Letting Go

The neighborhood we live in is not really conducive to a free-wheelin’ get out and play lifestyle for my kids. Our road is a busy one, so playing in the street is out of the question, and even taking your bike out causes me to sprout a few hundred grey hairs.

Oh yeah, you need to know that I am one nervous Nellie of a mom. And dad? He’s neurotic Nathan. We make a great team.

But, I got tired of seeing my youngest daughter just sit around the house on sunny afternoons. We are not lucky enough to have friends who live around the corner – just a younger boy who lives next door. However we do have a community park about six blocks away. Six blocks away…it might as well be six miles away. I thought back to my own childhood where at my daughter’s age I spent endless hours on my bike traveling everywhere, my parents absolutely clueless as to  my whereabouts. Ugh. Something had to change.

So, I suggested she take  her scooter and ride over to the park one day – maybe kids from school were there and she could have a little fun. At first she was like, “I don’t know,” and dad was like, “are you crazy?” But after a little cajoling, she agreed to go with the boy next door. I made her take her watch and promise to be home by (x) o’clock. As she glided off down the road, I took a deep breath and said to myself, “it’ll be okay.”

And it was. She had fun – there were tons of kids there from school and now trips to the park are a commonplace thing. She abides to her “home by” time and she’s getting fresh air and exercise. Win-win. And I’ve loosened the strings just a tad…win-win-win.

I wanted to do one better for my girl – I still felt bad that she has no friends that live nearby, so I suggested she have a movie night with the girls. She had wanted a sleepover, but the thought of 5 giggling girls in my small house for hours on end left me with little to no enthusiasm, so I suggested a long afternoon/early evening party.

She invited 5 girls, and 4 were able to come. There was the usual shy awkwardness when they first arrived…”this is my room, these are my cats, what should we do…”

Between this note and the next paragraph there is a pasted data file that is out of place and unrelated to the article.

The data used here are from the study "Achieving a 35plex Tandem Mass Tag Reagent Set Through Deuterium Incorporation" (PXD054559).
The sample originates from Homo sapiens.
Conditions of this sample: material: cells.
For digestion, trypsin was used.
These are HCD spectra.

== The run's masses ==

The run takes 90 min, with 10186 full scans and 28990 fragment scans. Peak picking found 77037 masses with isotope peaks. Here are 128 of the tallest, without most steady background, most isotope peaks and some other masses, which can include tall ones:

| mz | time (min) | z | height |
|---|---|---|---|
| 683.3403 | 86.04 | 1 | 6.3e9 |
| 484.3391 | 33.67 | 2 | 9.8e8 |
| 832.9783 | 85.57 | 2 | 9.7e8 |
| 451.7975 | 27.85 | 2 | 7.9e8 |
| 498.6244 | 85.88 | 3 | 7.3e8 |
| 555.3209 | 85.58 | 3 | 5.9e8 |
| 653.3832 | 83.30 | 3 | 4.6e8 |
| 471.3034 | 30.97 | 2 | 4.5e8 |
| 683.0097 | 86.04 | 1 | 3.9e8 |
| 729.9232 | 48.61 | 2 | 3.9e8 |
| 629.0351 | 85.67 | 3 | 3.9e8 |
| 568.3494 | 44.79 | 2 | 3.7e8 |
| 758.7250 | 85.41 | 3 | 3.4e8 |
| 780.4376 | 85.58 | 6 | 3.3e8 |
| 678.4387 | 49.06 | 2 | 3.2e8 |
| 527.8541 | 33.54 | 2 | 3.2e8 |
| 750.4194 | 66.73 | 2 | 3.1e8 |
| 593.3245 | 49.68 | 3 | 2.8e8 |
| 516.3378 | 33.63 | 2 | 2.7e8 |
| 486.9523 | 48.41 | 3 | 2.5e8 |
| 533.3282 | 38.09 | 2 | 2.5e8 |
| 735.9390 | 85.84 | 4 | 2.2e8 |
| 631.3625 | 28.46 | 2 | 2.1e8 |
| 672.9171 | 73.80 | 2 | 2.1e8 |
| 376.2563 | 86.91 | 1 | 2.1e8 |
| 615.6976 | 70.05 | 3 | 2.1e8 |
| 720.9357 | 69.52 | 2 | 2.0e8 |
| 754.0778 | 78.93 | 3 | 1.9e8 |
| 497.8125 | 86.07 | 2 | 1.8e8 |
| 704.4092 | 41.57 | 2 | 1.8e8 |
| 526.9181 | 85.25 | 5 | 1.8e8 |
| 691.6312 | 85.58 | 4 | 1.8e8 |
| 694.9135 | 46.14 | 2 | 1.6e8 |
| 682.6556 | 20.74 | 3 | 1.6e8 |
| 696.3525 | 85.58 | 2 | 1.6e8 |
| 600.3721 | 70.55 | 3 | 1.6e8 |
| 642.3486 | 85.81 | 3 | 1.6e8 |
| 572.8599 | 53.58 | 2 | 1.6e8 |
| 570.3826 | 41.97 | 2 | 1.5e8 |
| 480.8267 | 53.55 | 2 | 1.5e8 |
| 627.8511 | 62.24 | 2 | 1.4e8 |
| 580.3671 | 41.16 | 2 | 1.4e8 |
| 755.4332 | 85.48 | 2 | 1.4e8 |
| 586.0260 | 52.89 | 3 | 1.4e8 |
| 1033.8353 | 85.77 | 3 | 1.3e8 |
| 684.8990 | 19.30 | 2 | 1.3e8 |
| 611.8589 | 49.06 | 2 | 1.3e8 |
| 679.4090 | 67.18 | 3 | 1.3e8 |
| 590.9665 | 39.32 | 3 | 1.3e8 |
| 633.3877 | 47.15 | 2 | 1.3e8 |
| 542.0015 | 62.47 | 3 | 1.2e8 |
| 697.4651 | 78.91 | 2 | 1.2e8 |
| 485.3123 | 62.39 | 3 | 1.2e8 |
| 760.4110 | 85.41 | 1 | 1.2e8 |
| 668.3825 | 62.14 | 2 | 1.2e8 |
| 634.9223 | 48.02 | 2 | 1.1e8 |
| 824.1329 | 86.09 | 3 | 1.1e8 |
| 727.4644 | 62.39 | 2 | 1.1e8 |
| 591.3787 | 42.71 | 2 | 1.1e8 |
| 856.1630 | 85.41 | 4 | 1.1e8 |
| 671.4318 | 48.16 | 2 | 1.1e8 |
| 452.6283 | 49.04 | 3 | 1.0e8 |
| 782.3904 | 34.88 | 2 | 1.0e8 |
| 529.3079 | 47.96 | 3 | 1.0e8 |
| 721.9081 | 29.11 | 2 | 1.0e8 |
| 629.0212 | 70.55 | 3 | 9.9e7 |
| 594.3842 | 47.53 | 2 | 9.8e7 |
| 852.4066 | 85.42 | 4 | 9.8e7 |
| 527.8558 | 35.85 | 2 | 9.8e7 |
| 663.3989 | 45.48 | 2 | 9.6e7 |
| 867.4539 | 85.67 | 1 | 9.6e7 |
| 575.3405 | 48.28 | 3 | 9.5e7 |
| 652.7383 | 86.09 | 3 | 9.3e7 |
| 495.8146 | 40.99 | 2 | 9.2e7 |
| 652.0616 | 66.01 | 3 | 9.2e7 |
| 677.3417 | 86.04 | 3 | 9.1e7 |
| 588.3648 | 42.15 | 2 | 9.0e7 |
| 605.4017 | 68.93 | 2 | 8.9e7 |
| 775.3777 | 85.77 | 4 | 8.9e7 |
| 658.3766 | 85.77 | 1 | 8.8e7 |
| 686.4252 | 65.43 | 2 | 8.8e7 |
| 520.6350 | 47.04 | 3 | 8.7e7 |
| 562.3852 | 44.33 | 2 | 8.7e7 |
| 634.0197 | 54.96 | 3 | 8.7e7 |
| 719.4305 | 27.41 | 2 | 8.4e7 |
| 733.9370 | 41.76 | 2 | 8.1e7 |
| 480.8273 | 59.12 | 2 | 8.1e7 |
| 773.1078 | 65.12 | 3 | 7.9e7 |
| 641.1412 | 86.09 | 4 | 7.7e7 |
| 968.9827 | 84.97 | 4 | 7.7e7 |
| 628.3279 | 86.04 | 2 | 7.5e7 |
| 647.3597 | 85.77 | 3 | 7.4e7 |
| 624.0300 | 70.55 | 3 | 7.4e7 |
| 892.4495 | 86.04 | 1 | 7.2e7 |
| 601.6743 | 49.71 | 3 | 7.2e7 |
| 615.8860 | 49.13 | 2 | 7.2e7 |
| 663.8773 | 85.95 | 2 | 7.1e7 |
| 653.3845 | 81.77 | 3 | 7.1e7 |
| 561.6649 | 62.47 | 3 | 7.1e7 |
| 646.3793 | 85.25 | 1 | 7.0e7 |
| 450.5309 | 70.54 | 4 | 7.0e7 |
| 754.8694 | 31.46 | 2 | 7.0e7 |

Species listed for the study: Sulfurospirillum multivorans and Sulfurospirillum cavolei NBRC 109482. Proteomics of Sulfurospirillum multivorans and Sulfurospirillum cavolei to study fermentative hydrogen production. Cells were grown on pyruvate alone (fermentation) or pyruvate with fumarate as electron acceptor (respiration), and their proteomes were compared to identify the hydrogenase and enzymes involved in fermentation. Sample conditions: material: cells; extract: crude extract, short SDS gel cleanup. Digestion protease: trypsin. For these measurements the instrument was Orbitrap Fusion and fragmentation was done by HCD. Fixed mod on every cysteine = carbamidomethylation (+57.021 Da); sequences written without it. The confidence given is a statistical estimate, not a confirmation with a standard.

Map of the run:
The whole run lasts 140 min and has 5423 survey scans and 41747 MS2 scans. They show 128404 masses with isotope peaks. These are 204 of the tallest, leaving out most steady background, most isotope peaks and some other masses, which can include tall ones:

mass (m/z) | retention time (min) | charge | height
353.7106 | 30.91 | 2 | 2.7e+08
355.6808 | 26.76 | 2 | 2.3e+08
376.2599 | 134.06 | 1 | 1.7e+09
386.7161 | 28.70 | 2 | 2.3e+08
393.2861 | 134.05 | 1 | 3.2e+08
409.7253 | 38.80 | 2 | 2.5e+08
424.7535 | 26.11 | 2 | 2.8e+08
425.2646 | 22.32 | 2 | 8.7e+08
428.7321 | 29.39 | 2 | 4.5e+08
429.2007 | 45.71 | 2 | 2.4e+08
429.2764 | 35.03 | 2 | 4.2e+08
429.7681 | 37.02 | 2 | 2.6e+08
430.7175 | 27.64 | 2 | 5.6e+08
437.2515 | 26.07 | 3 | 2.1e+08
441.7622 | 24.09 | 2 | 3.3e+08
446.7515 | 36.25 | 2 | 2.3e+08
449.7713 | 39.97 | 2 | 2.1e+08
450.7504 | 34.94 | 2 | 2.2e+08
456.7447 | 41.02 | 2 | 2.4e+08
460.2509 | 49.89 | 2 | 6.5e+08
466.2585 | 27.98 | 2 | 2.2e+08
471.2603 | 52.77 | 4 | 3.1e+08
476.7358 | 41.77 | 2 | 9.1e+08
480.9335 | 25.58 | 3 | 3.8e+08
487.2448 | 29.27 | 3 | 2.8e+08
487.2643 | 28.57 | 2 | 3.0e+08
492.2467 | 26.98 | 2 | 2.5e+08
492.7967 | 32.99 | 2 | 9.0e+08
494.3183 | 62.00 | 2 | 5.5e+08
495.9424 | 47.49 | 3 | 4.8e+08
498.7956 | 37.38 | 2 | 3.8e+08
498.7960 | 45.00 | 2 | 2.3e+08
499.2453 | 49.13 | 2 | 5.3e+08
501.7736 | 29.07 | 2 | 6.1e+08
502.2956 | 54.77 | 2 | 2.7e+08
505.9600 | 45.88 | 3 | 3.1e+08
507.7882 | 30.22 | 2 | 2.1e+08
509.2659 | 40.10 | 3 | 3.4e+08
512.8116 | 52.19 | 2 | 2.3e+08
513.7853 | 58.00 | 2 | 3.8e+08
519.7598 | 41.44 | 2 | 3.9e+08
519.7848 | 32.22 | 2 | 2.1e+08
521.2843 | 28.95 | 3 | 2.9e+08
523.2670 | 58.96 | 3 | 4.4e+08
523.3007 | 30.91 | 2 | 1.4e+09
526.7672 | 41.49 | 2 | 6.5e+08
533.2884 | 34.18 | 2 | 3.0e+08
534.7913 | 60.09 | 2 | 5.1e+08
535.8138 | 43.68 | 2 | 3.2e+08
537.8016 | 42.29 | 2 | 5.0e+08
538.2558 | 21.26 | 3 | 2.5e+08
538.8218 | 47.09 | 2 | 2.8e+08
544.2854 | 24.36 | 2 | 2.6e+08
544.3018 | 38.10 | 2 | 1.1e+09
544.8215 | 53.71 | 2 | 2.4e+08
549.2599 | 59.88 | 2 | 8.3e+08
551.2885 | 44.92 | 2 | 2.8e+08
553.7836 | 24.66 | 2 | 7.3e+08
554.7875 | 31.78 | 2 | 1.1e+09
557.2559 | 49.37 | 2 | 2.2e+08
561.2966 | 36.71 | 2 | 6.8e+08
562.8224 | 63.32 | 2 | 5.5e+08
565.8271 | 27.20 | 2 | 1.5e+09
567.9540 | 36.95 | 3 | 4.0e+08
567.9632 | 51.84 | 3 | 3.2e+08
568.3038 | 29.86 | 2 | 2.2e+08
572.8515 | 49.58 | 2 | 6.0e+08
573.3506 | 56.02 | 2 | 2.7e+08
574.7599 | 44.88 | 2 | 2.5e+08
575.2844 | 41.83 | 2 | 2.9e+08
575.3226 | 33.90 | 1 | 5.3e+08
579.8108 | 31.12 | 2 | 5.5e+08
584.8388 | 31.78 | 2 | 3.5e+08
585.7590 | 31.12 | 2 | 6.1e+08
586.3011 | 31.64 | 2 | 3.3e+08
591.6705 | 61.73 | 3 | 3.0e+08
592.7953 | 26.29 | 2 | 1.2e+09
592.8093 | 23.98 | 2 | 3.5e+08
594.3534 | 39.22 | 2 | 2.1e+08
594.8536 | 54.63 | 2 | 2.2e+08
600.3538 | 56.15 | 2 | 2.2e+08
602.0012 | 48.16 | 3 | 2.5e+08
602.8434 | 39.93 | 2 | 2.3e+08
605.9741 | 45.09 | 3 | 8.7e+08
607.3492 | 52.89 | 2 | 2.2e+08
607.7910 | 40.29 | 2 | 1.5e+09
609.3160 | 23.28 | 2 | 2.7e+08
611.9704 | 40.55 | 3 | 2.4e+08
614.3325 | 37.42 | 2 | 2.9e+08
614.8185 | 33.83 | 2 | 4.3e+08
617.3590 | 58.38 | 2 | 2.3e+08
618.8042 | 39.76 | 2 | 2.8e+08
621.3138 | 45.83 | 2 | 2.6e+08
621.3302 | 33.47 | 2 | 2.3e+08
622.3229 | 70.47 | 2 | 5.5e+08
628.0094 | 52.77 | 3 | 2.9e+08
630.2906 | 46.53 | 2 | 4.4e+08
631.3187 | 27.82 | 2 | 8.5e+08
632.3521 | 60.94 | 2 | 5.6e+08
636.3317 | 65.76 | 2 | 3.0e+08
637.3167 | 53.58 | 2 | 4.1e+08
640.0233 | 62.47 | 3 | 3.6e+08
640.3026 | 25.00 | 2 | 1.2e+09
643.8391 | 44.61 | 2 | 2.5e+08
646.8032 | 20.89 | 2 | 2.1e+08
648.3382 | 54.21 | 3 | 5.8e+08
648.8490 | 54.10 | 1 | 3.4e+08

But before long, they were playing music, eating snacks and dishing dirt on the kids at school. And while I thought my daughter would be awkward, she was actually the life of the party. She had these girls laughing and they were all having a really good time. And I let them do their thing. I let them order their own pizza. I let them make their own cupcakes. I retreated to the back bedroom and caught up on episodes of “Game of Thrones,” checking up on them from time to time.

And for the most part they were good – I had to step in once, though. They were all in my daughter’s room with the door closed and I heard one girl say, “let’s all take off our shirts!” Nope, not in my house ladies. My daughter, of course, was mortified that I made them all come out into the living room.

But not her friends. They loved me. I think it was because I didn’t hang over them and try to micromanage the night, And for the most part I liked the girls too. But one girl…one girl could be trouble. She was loud and cursed and talked a little too much about boys. I wasn’t sure if I was happy about Sasha being friends with her, and then I thought back to Patty.

Patty was a friend of mine in middle school. She was a tomboy to say the least – she wore only t-shirts and jeans, used foul language and smoked. Needless to say, my mother did not like her. She lived with her mom, who was divorced, in a small apartment in town. She was the only kid I knew who lived in an apartment, and one of only a few who had divorced parents.

I don’t know why we were friends – we were polar opposites. Yeah, I did some bad things with Patty, but it was petty shit – walking up to Fort Lee when I was supposed to stay in town. But once we took a bus into the city…the Bronx…to meet some dudes she and her friend Cathy knew. I spent the afternoon fending off a guy named Chucho in Fort Tryon Park while Patty and Cathy made out with their dudes du jour. I think my mom would’ve flipped her wig if she knew that.

But I didn’t let Patty influence me. I remember us hanging out at the rec center and her taking a small brown bottle out of her pocket. She opened it up, put it to her nose and inhaled. I had no clue what it was – I think she said it was speed. She coaxed me to try it, but I said “no way,” and asked her why she was bothering with that shit. Between that and the Bronx incident, we didn’t remain close friends throughout high school.

In the end, my mom had little to worry about because she raised me right. And I remembered this as I spied the girl with the foul mouth who had suggested going shirtless. I hope I raised my girl to do the same. But I worry – I think she could be a follower…

After the party I sat her down, told her about Patty and how I thought her one friend could be what moms would call “a bad influence.” She readily agreed with me – at least she knows to watch out for her. And me? Now I’ve got a Patty to deal with.

Just like my mom.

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